Kevin Dann claims that “throughout his life, Thoreau was certain that his ‘property’—his soul—was immortal, destined to go to God again when he died.” That may or may not be true, yet it is certain that Thoreau believed there was more than enough heaven in this world to go around. For all his personal contradictions, he saw none between his immortal soul and the “hard matter” of his body, or between a transcendent heaven and a mortal earth.
Thoreau declared that he went to the Walden woods “to front only the essential facts of life,” for he did not want, when it came time for him to die, to “discover that I had not lived.” In her poignant and eloquent book, When I Came to Die, Audrey Raden shows how, for Thoreau, death and dying were among the most essential facts of life, and that to live life to the fullest meant to live it in full awareness of its mortality.
In Bird Relics, Branka Arsić delves into Thoreau’s writings, with particular attention to the Indian Notebooks and unpublished bird notebooks, to trace the way his thinking about nature developed over the years into a kind of pan-vitalism, which sees the generative forces of life at work in death, disease, and natural decay. For Thoreau the latter are not opposed to, but are part of, life. Arsić gives due emphasis to the crucial part that the death of his brother John played in Thoreau’s understanding of the all-encompassing force of life. Thoreau was so deeply bonded with his brother that, in a psychic if not physical sense, he died with John in 1842. His grief was as intense as it was prolonged and, as Arsić suggests, it helped incubate his philosophy of life. He emerged from it believing that whatever was alive in John lived on in the regenerative nature of the surrounding landscape. Thoreau’s grief lies behind his calm acceptance of death, which life absorbs back into itself and from which it engenders new life.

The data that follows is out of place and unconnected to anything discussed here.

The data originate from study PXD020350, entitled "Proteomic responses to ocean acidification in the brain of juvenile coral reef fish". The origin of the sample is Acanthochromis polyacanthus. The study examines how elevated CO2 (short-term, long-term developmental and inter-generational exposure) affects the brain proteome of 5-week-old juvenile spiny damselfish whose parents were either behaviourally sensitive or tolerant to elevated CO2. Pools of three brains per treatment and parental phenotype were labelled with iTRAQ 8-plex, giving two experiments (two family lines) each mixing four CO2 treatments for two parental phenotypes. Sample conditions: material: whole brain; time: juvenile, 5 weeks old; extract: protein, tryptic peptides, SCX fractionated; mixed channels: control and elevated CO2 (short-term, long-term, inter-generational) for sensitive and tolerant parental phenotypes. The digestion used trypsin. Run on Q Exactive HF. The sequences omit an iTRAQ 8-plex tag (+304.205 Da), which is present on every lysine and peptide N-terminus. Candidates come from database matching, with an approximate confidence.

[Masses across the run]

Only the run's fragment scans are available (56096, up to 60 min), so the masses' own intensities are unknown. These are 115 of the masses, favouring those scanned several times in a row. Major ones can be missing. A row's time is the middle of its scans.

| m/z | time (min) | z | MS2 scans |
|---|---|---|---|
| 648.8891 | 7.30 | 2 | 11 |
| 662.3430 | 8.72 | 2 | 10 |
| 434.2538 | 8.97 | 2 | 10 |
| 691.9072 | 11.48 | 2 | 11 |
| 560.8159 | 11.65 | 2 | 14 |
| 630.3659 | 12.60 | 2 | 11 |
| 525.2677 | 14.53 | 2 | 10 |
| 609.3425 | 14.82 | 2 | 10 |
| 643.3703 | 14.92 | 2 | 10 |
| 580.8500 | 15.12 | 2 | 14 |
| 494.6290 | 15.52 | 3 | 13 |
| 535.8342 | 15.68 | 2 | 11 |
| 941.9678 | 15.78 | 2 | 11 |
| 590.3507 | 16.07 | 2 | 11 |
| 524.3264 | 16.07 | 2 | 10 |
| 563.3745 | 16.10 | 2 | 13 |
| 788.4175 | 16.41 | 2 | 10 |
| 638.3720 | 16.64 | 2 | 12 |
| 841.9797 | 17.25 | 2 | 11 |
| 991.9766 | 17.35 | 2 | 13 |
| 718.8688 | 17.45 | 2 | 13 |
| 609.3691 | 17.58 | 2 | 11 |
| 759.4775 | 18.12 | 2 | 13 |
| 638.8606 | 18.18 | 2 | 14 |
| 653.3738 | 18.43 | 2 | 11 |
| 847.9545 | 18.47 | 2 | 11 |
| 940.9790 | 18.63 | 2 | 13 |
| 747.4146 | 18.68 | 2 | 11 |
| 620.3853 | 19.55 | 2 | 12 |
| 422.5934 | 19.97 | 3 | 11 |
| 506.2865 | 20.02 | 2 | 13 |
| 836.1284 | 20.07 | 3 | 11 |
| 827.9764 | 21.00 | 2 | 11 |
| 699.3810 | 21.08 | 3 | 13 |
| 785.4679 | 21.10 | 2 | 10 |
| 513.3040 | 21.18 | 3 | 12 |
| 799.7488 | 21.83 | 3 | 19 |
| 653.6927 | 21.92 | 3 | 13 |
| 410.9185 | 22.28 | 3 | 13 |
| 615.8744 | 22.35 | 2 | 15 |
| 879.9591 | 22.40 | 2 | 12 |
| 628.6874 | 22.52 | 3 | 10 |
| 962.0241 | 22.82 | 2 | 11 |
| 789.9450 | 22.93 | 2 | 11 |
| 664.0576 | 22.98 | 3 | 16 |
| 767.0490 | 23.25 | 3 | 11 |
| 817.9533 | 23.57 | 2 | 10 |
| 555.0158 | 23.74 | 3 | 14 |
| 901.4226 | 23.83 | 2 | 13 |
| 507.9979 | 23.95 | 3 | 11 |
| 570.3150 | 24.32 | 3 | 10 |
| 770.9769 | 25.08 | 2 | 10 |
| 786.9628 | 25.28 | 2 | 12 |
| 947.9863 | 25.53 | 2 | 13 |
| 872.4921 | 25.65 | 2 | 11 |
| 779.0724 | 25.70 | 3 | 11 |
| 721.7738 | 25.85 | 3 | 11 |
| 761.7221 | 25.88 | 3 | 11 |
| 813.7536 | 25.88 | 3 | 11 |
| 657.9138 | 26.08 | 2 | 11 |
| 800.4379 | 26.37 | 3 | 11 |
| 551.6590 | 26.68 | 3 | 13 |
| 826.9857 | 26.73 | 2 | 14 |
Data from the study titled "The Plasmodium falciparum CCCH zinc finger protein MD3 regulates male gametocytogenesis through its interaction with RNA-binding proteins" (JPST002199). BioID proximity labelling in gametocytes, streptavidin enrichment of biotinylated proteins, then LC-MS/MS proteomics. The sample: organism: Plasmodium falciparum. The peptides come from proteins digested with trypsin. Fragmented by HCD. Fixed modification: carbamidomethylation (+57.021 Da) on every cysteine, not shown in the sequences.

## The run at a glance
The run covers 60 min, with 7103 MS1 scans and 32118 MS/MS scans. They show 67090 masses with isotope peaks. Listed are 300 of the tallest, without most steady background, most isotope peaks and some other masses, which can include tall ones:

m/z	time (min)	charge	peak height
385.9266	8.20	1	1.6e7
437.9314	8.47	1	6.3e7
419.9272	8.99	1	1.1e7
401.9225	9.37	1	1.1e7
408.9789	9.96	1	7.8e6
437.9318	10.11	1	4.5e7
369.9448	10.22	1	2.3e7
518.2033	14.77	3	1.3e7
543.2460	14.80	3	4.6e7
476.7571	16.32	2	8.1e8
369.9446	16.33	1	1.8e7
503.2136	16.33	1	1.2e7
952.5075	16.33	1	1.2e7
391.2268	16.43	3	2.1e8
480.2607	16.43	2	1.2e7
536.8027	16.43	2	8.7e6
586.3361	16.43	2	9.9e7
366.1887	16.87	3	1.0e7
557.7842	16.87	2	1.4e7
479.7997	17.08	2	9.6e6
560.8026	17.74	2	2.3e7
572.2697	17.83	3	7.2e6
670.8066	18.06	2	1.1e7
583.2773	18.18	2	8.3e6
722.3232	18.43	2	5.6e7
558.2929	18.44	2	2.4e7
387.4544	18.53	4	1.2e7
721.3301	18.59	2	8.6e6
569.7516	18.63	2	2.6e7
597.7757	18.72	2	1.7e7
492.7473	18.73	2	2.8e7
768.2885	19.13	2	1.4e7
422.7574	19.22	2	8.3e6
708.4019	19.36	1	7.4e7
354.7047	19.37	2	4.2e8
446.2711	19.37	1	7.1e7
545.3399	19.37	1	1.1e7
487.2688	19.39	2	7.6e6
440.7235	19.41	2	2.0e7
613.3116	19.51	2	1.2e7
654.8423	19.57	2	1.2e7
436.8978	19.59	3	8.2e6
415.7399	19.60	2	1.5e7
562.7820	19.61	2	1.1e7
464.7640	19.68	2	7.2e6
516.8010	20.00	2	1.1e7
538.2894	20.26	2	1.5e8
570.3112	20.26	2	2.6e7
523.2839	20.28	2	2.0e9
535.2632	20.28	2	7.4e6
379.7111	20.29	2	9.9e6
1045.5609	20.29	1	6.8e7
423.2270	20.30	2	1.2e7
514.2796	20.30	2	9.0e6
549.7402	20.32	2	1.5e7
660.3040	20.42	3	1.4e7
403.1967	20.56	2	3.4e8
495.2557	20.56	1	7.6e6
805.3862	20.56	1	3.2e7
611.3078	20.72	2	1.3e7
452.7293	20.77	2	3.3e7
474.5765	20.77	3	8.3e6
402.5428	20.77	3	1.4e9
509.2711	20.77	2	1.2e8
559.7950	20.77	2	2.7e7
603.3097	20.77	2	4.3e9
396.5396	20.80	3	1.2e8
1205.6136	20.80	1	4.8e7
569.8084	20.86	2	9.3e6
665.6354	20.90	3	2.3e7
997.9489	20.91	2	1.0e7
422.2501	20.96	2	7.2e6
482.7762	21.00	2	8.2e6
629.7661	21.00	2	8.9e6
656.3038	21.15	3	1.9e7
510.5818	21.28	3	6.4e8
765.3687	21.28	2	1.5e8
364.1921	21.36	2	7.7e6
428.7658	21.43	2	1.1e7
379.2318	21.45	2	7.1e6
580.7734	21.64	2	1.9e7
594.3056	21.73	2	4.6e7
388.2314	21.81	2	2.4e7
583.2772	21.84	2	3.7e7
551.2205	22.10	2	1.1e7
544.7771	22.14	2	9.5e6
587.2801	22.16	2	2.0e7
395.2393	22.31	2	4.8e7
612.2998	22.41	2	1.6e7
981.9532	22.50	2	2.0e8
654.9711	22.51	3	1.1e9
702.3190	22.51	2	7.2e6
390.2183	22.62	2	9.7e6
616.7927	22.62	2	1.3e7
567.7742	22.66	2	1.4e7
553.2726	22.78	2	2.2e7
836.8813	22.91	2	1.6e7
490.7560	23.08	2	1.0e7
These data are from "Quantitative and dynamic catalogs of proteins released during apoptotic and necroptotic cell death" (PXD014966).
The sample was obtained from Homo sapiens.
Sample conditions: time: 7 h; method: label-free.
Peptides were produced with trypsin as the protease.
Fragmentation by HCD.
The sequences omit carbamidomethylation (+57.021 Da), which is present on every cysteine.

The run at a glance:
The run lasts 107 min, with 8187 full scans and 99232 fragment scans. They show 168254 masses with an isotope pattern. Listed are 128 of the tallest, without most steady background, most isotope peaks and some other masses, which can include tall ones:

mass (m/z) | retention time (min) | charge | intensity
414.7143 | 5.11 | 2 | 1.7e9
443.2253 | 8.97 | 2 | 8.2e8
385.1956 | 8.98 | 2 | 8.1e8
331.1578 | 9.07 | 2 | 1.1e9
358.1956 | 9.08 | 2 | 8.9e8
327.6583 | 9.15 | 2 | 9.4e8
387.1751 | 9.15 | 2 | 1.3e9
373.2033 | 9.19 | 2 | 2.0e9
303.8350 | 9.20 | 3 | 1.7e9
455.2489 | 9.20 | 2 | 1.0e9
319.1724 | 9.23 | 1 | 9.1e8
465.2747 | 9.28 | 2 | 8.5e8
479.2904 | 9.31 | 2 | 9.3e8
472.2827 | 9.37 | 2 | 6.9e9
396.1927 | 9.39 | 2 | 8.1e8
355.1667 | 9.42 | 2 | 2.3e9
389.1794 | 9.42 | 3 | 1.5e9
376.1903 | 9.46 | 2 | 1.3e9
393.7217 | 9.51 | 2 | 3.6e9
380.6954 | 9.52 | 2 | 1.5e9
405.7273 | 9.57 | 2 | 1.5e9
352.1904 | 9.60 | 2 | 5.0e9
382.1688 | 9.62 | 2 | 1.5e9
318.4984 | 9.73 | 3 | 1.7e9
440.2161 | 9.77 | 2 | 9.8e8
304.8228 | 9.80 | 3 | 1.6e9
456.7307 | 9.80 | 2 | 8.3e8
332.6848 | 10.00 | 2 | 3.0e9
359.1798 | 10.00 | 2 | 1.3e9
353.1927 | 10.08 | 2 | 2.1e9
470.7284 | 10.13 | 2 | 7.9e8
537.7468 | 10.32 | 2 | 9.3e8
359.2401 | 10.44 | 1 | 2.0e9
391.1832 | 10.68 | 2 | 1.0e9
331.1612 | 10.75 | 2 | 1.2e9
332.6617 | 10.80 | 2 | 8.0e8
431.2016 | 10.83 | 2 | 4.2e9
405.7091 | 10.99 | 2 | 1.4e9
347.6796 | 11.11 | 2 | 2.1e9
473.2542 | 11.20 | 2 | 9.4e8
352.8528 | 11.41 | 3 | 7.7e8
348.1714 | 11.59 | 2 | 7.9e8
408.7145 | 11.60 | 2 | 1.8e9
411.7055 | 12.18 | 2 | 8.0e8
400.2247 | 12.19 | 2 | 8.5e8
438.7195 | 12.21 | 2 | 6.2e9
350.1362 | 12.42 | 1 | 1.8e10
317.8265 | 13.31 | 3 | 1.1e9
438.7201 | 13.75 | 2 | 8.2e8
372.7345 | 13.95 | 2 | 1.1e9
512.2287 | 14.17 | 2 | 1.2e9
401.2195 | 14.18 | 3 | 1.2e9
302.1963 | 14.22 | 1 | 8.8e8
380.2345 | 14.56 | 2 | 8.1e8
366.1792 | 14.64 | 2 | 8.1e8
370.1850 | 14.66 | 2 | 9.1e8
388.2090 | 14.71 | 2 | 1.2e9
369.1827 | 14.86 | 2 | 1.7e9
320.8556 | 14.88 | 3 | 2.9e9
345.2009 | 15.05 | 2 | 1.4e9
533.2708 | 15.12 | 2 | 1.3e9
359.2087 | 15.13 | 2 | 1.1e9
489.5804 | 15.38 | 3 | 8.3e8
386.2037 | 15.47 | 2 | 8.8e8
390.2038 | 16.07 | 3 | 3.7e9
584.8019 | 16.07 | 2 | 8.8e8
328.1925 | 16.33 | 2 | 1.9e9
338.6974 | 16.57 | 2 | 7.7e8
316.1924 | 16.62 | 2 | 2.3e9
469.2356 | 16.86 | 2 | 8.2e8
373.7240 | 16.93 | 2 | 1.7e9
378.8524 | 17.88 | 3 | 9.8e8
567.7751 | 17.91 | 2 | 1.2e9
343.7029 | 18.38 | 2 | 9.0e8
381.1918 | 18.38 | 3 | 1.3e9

It is no doubt because he lived a life of daily contact with the real—with nature in its everyday miracles—that Thoreau died a “beautiful death,” as it was called in those days. It was beautiful not because it was painless (he died of tuberculosis in his family home at forty-four) but because he faced his approaching death with remarkable serenity and even cheerfulness, convinced that death was not so much the termination as the consummation of life.
When Thoreau’s abolitionist friend Parker Pillsbury visited him shortly before he died and found him “deathly weak and pale,” he took his hand and remarked to Thoreau, “I suppose this is the best you can do now.” Thoreau smiled and “gasped a faint assent.” When Pillsbury then said, “The outworks seem almost ready to give way,” Thoreau whispered, “Yes,—but as long as she cracks she holds.” This was a saying common among boys skating on the thinning ice of lakes and ponds, meaning that as long as the ice cracks, winter still holds.